He read law and was admitted to the South Carolina Bar in 1875 at the age of nineteen, although he had not finished college.
Following his admittance to the bar, King entered private practice in Atlanta, Georgia and began a series of jobs serving as legal counsel to various railroad companies. Foreign the Atlanta & West Point Railroad, he took the position of assistant general counsel (1887–1893), simultaneously serving as general counsel for the East & West Railroad of Alabama (1887–1889), and again as assistant general counsel to the Richmond and Danville Railroad and Richmond and West Point Terminal Railway and Warehouse Company, from 1890–1892. Lastly, King represented the Chattanooga, Rome and Columbus Railroad from 1894–1901.
In 1912, King was appointed to the United States. Court of Appeals, 5th Circuit, as a committee member to report on revision in equity in United States. courts.
He also served on the board of directors, and as one term chairman, of the Georgia State Bar Examiners from 1913–1918. In 1916, King received a civil law degree from The University of the South, in Sewanee, Tennessee.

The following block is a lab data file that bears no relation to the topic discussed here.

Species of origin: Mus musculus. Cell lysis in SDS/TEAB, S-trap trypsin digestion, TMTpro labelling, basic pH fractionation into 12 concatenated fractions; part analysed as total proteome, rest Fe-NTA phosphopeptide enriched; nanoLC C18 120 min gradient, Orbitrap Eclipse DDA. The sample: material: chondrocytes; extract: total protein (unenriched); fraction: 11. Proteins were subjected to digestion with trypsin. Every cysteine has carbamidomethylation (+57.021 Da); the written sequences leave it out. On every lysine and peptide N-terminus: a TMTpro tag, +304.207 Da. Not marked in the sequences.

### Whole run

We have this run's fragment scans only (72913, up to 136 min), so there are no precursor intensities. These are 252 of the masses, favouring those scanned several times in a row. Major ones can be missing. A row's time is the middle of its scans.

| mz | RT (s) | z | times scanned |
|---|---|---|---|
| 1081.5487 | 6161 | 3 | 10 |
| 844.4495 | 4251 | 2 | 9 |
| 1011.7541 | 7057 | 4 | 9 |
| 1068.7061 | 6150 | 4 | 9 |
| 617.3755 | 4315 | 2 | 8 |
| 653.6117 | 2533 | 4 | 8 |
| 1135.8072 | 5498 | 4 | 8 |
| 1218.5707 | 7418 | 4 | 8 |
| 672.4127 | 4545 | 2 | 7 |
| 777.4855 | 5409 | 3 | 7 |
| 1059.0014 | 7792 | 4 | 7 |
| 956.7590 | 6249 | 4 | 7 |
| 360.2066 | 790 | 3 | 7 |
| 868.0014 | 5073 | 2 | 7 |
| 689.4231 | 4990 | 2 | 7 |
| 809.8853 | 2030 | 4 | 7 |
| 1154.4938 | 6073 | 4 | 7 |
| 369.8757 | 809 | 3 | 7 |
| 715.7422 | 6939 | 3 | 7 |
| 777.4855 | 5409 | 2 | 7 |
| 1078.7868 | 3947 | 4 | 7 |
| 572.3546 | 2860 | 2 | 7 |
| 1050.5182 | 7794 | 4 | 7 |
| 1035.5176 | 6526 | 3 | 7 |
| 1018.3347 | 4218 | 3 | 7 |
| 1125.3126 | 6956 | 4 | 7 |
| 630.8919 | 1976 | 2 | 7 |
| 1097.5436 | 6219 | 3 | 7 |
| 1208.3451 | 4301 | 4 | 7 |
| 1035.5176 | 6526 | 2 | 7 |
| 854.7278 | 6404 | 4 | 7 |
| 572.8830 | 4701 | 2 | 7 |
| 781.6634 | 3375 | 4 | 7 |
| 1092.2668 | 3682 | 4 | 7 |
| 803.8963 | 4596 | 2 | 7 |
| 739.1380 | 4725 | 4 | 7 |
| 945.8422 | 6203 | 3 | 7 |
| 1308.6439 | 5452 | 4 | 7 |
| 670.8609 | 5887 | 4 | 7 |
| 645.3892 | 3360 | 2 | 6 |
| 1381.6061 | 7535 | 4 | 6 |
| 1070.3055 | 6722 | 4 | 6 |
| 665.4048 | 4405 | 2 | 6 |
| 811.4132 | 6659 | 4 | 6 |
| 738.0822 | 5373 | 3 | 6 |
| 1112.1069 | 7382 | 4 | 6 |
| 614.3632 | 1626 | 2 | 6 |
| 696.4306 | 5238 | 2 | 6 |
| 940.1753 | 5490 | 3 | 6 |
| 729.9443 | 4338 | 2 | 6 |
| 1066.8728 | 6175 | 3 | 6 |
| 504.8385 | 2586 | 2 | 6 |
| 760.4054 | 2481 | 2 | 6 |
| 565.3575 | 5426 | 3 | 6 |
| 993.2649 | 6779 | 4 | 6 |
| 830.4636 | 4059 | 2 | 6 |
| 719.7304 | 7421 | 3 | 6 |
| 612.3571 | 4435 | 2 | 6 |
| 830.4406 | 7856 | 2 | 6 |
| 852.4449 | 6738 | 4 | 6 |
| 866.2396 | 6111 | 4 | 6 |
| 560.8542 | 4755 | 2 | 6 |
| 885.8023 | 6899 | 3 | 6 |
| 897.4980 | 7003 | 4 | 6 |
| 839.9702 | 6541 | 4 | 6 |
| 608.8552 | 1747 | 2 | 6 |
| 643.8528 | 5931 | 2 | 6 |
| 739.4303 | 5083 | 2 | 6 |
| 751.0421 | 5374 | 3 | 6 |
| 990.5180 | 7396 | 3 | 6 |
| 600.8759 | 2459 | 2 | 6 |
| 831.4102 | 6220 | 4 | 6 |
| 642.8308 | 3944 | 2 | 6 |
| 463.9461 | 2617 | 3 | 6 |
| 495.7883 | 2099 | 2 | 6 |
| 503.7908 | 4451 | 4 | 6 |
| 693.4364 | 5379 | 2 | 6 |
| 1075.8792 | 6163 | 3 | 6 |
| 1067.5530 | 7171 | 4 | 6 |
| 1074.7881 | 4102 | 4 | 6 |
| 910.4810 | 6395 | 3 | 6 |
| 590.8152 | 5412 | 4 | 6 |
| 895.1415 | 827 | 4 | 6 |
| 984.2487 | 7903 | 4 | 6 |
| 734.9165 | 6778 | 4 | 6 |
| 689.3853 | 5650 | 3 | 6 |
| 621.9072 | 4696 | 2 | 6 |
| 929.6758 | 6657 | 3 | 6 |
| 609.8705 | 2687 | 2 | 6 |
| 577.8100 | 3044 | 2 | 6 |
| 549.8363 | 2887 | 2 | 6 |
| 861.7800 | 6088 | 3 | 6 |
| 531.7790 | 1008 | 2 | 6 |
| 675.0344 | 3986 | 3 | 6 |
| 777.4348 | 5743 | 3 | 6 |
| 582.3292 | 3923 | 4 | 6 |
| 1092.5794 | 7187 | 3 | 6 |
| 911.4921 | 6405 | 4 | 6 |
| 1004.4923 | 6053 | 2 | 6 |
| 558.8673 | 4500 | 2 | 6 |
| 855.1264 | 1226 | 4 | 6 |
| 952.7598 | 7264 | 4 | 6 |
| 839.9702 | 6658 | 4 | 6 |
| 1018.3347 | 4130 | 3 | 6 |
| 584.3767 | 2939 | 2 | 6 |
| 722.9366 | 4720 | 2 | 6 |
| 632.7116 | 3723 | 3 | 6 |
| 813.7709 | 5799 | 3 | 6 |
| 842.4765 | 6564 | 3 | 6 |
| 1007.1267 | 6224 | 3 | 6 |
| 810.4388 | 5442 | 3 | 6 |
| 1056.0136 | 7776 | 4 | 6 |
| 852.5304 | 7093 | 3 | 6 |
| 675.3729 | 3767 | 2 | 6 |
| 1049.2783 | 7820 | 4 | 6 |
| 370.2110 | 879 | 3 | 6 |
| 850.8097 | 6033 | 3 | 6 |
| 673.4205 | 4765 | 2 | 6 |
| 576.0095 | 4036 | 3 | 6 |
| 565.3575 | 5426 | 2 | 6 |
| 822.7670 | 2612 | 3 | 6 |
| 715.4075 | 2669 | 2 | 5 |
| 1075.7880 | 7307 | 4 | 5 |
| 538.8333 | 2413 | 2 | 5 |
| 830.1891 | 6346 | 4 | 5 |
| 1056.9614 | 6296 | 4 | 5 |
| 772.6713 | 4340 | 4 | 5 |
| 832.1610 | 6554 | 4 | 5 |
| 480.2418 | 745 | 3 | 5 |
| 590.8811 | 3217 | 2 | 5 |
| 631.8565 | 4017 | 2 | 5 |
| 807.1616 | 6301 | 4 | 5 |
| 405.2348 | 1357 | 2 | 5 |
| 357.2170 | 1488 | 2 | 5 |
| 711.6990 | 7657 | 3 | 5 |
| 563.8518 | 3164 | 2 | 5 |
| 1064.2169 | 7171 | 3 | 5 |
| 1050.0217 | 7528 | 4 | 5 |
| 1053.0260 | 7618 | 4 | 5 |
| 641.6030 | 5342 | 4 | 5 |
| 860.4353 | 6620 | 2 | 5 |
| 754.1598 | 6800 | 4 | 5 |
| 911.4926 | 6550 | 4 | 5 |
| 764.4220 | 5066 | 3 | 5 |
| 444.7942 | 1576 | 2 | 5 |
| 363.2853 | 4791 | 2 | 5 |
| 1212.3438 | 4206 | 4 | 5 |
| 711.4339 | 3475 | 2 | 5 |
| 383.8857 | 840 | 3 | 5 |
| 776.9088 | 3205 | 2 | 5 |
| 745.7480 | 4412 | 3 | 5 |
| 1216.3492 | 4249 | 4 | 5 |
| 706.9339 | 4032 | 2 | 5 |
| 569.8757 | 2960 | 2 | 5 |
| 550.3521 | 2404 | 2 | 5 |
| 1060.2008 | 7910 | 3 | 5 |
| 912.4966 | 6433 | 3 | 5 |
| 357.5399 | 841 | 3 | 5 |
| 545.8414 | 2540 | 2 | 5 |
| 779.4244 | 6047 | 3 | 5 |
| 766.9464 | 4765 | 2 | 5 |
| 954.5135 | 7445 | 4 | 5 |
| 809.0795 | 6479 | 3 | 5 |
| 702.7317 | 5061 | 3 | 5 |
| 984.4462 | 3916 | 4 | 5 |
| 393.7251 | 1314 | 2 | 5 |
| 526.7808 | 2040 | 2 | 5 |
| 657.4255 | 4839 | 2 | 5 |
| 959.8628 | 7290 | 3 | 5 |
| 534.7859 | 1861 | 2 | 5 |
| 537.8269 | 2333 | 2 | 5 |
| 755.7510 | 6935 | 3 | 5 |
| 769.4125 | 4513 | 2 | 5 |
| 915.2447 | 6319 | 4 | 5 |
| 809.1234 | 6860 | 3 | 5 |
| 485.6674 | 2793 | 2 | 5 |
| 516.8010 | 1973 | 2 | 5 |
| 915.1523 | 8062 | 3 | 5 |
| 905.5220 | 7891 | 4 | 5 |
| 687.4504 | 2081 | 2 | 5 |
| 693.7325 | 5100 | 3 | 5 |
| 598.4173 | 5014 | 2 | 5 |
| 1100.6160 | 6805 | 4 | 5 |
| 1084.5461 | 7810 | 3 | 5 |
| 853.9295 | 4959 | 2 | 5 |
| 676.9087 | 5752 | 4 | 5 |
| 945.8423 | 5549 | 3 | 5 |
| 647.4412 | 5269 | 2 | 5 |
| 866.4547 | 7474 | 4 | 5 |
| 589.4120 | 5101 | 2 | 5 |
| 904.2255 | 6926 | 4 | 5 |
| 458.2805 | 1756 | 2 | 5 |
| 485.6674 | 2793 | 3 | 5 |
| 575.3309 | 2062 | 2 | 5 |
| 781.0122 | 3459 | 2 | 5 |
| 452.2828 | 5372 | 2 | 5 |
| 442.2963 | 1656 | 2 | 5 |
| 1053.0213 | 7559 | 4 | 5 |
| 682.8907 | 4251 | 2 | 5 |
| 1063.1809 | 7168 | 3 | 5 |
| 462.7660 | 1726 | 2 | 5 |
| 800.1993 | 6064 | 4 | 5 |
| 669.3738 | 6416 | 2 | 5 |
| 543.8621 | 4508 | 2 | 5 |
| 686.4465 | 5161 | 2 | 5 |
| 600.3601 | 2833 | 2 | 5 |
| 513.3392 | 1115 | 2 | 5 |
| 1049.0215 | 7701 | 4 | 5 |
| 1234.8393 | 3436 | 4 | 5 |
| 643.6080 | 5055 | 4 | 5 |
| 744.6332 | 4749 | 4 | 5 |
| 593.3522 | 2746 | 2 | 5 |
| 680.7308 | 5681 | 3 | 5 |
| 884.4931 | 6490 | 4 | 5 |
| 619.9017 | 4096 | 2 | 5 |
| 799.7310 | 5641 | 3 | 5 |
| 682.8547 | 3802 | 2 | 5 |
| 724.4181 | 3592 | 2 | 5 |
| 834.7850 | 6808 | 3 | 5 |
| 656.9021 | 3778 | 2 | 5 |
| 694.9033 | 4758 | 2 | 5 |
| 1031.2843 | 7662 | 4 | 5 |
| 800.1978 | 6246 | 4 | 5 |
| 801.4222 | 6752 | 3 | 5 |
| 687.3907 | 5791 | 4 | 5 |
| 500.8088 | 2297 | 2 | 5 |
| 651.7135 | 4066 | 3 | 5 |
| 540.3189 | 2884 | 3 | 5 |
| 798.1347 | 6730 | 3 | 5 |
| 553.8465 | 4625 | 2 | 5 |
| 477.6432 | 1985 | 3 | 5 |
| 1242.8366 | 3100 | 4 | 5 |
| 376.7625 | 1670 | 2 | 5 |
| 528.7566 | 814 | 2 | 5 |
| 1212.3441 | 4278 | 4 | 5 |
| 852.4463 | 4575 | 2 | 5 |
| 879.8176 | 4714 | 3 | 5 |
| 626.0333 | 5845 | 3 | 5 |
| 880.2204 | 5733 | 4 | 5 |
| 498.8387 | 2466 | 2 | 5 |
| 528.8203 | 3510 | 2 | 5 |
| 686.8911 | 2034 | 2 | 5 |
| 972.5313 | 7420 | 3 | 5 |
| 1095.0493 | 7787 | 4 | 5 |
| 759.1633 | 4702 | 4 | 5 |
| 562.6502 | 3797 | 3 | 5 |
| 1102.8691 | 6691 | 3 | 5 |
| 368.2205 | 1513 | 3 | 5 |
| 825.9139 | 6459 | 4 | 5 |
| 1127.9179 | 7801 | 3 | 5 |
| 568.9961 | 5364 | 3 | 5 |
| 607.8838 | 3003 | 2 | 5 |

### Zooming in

In November, 1918, President Woodrow Wilson appointed King to serve as Solicitor General. With his breadth of knowledge of railroad legislation, he was a valuable asset to the administration, contributing his expertise when faced with cases involving the Southern Pacific Railroad throughout 1919.
During this time he also served as legal counsel for the American Red Cross.
On April 29, 1920, President Wilson nominated King to the seat on the United States Court of Appeals for the Fifth Circuit that had been vacated by Don Albert Pardee. King was confirmed by the United States Senate on May 24, 1920, and received his commission the same day. After his judicial appointment, King resigned from his position as Solicitor General.
King died soon thereafter, in Flat Rock, North Carolina.
Member of the board State Bar Examiners, 1913-1918 (chairman).
Married Alice May Fowler, July 13, 1881. Children: Edward, Alexander C.